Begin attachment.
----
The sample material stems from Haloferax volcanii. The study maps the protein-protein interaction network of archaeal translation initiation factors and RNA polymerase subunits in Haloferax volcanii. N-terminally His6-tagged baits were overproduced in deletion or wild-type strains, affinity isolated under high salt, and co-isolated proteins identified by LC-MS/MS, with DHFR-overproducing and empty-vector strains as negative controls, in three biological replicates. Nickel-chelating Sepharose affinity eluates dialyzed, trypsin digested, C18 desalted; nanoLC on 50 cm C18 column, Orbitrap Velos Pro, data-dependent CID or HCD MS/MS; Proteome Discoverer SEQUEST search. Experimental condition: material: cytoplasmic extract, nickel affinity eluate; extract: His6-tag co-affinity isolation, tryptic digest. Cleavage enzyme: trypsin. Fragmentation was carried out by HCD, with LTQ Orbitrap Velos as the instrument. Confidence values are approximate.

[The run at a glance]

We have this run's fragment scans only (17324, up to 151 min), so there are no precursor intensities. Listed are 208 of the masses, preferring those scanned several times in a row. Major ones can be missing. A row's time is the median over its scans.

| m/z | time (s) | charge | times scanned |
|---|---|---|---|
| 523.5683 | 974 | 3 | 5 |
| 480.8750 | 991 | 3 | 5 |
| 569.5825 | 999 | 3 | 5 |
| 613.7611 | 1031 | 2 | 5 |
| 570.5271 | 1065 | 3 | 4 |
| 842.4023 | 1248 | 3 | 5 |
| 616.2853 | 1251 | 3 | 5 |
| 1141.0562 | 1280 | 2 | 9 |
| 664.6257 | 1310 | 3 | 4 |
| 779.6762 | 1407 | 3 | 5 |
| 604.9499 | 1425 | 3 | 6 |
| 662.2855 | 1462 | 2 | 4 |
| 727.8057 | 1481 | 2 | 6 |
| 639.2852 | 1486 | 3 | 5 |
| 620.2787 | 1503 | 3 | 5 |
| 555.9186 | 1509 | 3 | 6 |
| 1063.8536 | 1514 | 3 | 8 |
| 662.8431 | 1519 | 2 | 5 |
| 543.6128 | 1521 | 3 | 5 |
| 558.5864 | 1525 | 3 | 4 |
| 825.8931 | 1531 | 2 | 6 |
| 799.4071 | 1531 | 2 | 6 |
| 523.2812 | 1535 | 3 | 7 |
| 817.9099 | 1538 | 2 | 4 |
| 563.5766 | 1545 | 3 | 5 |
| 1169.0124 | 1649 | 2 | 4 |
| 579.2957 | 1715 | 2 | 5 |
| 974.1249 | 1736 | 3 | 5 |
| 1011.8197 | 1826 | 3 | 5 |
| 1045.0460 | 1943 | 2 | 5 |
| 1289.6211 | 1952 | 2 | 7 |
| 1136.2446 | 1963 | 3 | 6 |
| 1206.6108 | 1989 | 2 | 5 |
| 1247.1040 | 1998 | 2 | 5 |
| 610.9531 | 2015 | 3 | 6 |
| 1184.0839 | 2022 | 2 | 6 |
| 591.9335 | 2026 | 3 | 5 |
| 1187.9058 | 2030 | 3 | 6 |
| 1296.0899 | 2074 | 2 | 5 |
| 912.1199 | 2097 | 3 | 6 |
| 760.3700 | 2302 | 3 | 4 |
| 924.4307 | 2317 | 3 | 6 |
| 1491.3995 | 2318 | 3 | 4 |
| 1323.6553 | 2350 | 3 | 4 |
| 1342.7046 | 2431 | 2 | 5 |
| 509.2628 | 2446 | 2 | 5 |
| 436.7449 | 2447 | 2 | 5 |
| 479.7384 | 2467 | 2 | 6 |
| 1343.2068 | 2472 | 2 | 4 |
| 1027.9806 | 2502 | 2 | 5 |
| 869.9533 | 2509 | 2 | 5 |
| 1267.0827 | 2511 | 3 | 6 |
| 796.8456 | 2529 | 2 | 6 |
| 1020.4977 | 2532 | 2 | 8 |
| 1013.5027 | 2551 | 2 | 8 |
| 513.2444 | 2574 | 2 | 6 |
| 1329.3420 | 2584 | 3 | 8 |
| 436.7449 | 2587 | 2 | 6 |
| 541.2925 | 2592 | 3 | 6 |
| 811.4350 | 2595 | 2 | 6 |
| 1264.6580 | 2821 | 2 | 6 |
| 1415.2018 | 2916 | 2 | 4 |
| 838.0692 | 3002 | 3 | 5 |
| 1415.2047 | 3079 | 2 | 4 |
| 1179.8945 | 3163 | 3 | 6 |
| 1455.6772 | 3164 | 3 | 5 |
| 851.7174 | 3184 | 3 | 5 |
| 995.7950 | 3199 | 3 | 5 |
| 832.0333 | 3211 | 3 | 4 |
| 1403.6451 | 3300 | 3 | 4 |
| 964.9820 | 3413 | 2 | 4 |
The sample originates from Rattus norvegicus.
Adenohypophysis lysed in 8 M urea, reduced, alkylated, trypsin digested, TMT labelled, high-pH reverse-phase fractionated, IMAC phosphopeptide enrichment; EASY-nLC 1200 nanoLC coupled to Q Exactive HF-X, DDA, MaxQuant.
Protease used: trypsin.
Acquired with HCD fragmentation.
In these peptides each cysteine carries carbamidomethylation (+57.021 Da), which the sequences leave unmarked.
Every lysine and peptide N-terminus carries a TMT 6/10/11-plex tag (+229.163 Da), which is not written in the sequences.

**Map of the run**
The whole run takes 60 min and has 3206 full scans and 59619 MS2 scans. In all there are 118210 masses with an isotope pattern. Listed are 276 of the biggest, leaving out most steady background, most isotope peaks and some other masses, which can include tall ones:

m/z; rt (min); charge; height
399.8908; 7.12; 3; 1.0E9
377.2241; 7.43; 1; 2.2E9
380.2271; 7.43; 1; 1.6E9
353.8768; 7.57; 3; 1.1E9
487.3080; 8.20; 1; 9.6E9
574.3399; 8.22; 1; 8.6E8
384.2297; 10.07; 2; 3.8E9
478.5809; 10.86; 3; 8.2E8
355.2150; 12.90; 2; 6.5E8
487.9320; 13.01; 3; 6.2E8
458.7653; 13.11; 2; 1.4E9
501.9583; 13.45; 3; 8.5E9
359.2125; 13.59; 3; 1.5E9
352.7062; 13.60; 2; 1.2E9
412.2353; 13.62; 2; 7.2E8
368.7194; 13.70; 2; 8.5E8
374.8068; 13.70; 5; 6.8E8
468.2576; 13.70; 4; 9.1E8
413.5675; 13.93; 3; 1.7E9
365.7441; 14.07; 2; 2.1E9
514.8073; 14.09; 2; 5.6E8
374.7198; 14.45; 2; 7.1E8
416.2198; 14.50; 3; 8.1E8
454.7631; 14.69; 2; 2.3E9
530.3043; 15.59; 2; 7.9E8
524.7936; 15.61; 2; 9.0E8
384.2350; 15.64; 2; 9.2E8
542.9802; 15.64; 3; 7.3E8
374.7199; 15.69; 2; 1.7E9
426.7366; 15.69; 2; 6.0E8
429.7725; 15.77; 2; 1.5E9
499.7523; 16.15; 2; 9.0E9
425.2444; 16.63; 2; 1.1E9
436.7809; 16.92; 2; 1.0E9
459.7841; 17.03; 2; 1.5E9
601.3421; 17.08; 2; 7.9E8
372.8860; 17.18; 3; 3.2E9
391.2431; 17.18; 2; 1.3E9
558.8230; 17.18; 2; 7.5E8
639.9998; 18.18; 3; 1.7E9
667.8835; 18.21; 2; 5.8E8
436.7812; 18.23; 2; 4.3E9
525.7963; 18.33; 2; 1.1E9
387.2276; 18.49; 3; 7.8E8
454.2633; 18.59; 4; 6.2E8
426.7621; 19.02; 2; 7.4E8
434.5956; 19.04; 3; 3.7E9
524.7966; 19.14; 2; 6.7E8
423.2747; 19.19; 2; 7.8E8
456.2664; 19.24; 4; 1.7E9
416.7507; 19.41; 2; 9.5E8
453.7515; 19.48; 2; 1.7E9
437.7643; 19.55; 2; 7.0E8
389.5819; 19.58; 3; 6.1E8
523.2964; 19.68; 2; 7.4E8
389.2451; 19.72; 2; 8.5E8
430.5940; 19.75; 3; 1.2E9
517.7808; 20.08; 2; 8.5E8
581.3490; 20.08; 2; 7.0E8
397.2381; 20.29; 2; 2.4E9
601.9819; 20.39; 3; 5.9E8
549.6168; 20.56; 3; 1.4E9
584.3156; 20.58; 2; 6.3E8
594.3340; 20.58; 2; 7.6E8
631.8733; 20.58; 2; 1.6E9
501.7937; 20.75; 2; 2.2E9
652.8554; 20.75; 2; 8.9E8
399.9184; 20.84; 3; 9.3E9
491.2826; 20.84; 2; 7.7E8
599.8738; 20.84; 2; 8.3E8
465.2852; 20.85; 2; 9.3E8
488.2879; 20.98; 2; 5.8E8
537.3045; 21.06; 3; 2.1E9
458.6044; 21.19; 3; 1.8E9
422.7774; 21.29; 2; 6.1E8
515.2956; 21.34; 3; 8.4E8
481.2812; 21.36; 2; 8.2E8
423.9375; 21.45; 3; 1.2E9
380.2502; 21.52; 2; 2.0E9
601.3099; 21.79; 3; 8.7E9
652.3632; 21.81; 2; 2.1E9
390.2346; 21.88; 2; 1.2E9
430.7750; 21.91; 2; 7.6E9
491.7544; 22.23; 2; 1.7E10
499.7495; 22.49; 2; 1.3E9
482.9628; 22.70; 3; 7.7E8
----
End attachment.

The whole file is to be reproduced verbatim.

The sample material stems from Haloferax volcanii. The study maps the protein-protein interaction network of archaeal translation initiation factors and RNA polymerase subunits in Haloferax volcanii. N-terminally His6-tagged baits were overproduced in deletion or wild-type strains, affinity isolated under high salt, and co-isolated proteins identified by LC-MS/MS, with DHFR-overproducing and empty-vector strains as negative controls, in three biological replicates. Nickel-chelating Sepharose affinity eluates dialyzed, trypsin digested, C18 desalted; nanoLC on 50 cm C18 column, Orbitrap Velos Pro, data-dependent CID or HCD MS/MS; Proteome Discoverer SEQUEST search. Experimental condition: material: cytoplasmic extract, nickel affinity eluate; extract: His6-tag co-affinity isolation, tryptic digest. Cleavage enzyme: trypsin. Fragmentation was carried out by HCD, with LTQ Orbitrap Velos as the instrument. Confidence values are approximate.

[The run at a glance]

We have this run's fragment scans only (17324, up to 151 min), so there are no precursor intensities. Listed are 208 of the masses, preferring those scanned several times in a row. Major ones can be missing. A row's time is the median over its scans.

| m/z | time (s) | charge | times scanned |
|---|---|---|---|
| 523.5683 | 974 | 3 | 5 |
| 480.8750 | 991 | 3 | 5 |
| 569.5825 | 999 | 3 | 5 |
| 613.7611 | 1031 | 2 | 5 |
| 570.5271 | 1065 | 3 | 4 |
| 842.4023 | 1248 | 3 | 5 |
| 616.2853 | 1251 | 3 | 5 |
| 1141.0562 | 1280 | 2 | 9 |
| 664.6257 | 1310 | 3 | 4 |
| 779.6762 | 1407 | 3 | 5 |
| 604.9499 | 1425 | 3 | 6 |
| 662.2855 | 1462 | 2 | 4 |
| 727.8057 | 1481 | 2 | 6 |
| 639.2852 | 1486 | 3 | 5 |
| 620.2787 | 1503 | 3 | 5 |
| 555.9186 | 1509 | 3 | 6 |
| 1063.8536 | 1514 | 3 | 8 |
| 662.8431 | 1519 | 2 | 5 |
| 543.6128 | 1521 | 3 | 5 |
| 558.5864 | 1525 | 3 | 4 |
| 825.8931 | 1531 | 2 | 6 |
| 799.4071 | 1531 | 2 | 6 |
| 523.2812 | 1535 | 3 | 7 |
| 817.9099 | 1538 | 2 | 4 |
| 563.5766 | 1545 | 3 | 5 |
| 1169.0124 | 1649 | 2 | 4 |
| 579.2957 | 1715 | 2 | 5 |
| 974.1249 | 1736 | 3 | 5 |
| 1011.8197 | 1826 | 3 | 5 |
| 1045.0460 | 1943 | 2 | 5 |
| 1289.6211 | 1952 | 2 | 7 |
| 1136.2446 | 1963 | 3 | 6 |
| 1206.6108 | 1989 | 2 | 5 |
| 1247.1040 | 1998 | 2 | 5 |
| 610.9531 | 2015 | 3 | 6 |
| 1184.0839 | 2022 | 2 | 6 |
| 591.9335 | 2026 | 3 | 5 |
| 1187.9058 | 2030 | 3 | 6 |
| 1296.0899 | 2074 | 2 | 5 |
| 912.1199 | 2097 | 3 | 6 |
| 760.3700 | 2302 | 3 | 4 |
| 924.4307 | 2317 | 3 | 6 |
| 1491.3995 | 2318 | 3 | 4 |
| 1323.6553 | 2350 | 3 | 4 |
| 1342.7046 | 2431 | 2 | 5 |
| 509.2628 | 2446 | 2 | 5 |
| 436.7449 | 2447 | 2 | 5 |
| 479.7384 | 2467 | 2 | 6 |
| 1343.2068 | 2472 | 2 | 4 |
| 1027.9806 | 2502 | 2 | 5 |
| 869.9533 | 2509 | 2 | 5 |
| 1267.0827 | 2511 | 3 | 6 |
| 796.8456 | 2529 | 2 | 6 |
| 1020.4977 | 2532 | 2 | 8 |
| 1013.5027 | 2551 | 2 | 8 |
| 513.2444 | 2574 | 2 | 6 |
| 1329.3420 | 2584 | 3 | 8 |
| 436.7449 | 2587 | 2 | 6 |
| 541.2925 | 2592 | 3 | 6 |
| 811.4350 | 2595 | 2 | 6 |
| 1264.6580 | 2821 | 2 | 6 |
| 1415.2018 | 2916 | 2 | 4 |
| 838.0692 | 3002 | 3 | 5 |
| 1415.2047 | 3079 | 2 | 4 |
| 1179.8945 | 3163 | 3 | 6 |
| 1455.6772 | 3164 | 3 | 5 |
| 851.7174 | 3184 | 3 | 5 |
| 995.7950 | 3199 | 3 | 5 |
| 832.0333 | 3211 | 3 | 4 |
| 1403.6451 | 3300 | 3 | 4 |
| 964.9820 | 3413 | 2 | 4 |
The sample originates from Rattus norvegicus.
Adenohypophysis lysed in 8 M urea, reduced, alkylated, trypsin digested, TMT labelled, high-pH reverse-phase fractionated, IMAC phosphopeptide enrichment; EASY-nLC 1200 nanoLC coupled to Q Exactive HF-X, DDA, MaxQuant.
Protease used: trypsin.
Acquired with HCD fragmentation.
In these peptides each cysteine carries carbamidomethylation (+57.021 Da), which the sequences leave unmarked.
Every lysine and peptide N-terminus carries a TMT 6/10/11-plex tag (+229.163 Da), which is not written in the sequences.

**Map of the run**
The whole run takes 60 min and has 3206 full scans and 59619 MS2 scans. In all there are 118210 masses with an isotope pattern. Listed are 276 of the biggest, leaving out most steady background, most isotope peaks and some other masses, which can include tall ones:

m/z; rt (min); charge; height
399.8908; 7.12; 3; 1.0E9
377.2241; 7.43; 1; 2.2E9
380.2271; 7.43; 1; 1.6E9
353.8768; 7.57; 3; 1.1E9
487.3080; 8.20; 1; 9.6E9
574.3399; 8.22; 1; 8.6E8
384.2297; 10.07; 2; 3.8E9
478.5809; 10.86; 3; 8.2E8
355.2150; 12.90; 2; 6.5E8
487.9320; 13.01; 3; 6.2E8
458.7653; 13.11; 2; 1.4E9
501.9583; 13.45; 3; 8.5E9
359.2125; 13.59; 3; 1.5E9
352.7062; 13.60; 2; 1.2E9
412.2353; 13.62; 2; 7.2E8
368.7194; 13.70; 2; 8.5E8
374.8068; 13.70; 5; 6.8E8
468.2576; 13.70; 4; 9.1E8
413.5675; 13.93; 3; 1.7E9
365.7441; 14.07; 2; 2.1E9
514.8073; 14.09; 2; 5.6E8
374.7198; 14.45; 2; 7.1E8
416.2198; 14.50; 3; 8.1E8
454.7631; 14.69; 2; 2.3E9
530.3043; 15.59; 2; 7.9E8
524.7936; 15.61; 2; 9.0E8
384.2350; 15.64; 2; 9.2E8
542.9802; 15.64; 3; 7.3E8
374.7199; 15.69; 2; 1.7E9
426.7366; 15.69; 2; 6.0E8
429.7725; 15.77; 2; 1.5E9
499.7523; 16.15; 2; 9.0E9
425.2444; 16.63; 2; 1.1E9
436.7809; 16.92; 2; 1.0E9
459.7841; 17.03; 2; 1.5E9
601.3421; 17.08; 2; 7.9E8
372.8860; 17.18; 3; 3.2E9
391.2431; 17.18; 2; 1.3E9
558.8230; 17.18; 2; 7.5E8
639.9998; 18.18; 3; 1.7E9
667.8835; 18.21; 2; 5.8E8
436.7812; 18.23; 2; 4.3E9
525.7963; 18.33; 2; 1.1E9
387.2276; 18.49; 3; 7.8E8
454.2633; 18.59; 4; 6.2E8
426.7621; 19.02; 2; 7.4E8
434.5956; 19.04; 3; 3.7E9
524.7966; 19.14; 2; 6.7E8
423.2747; 19.19; 2; 7.8E8
456.2664; 19.24; 4; 1.7E9
416.7507; 19.41; 2; 9.5E8
453.7515; 19.48; 2; 1.7E9
437.7643; 19.55; 2; 7.0E8
389.5819; 19.58; 3; 6.1E8
523.2964; 19.68; 2; 7.4E8
389.2451; 19.72; 2; 8.5E8
430.5940; 19.75; 3; 1.2E9
517.7808; 20.08; 2; 8.5E8
581.3490; 20.08; 2; 7.0E8
397.2381; 20.29; 2; 2.4E9
601.9819; 20.39; 3; 5.9E8
549.6168; 20.56; 3; 1.4E9
584.3156; 20.58; 2; 6.3E8
594.3340; 20.58; 2; 7.6E8
631.8733; 20.58; 2; 1.6E9
501.7937; 20.75; 2; 2.2E9
652.8554; 20.75; 2; 8.9E8
399.9184; 20.84; 3; 9.3E9
491.2826; 20.84; 2; 7.7E8
599.8738; 20.84; 2; 8.3E8
465.2852; 20.85; 2; 9.3E8
488.2879; 20.98; 2; 5.8E8
537.3045; 21.06; 3; 2.1E9
458.6044; 21.19; 3; 1.8E9
422.7774; 21.29; 2; 6.1E8
515.2956; 21.34; 3; 8.4E8
481.2812; 21.36; 2; 8.2E8
423.9375; 21.45; 3; 1.2E9
380.2502; 21.52; 2; 2.0E9
601.3099; 21.79; 3; 8.7E9
652.3632; 21.81; 2; 2.1E9
390.2346; 21.88; 2; 1.2E9
430.7750; 21.91; 2; 7.6E9
491.7544; 22.23; 2; 1.7E10
499.7495; 22.49; 2; 1.3E9
482.9628; 22.70; 3; 7.7E8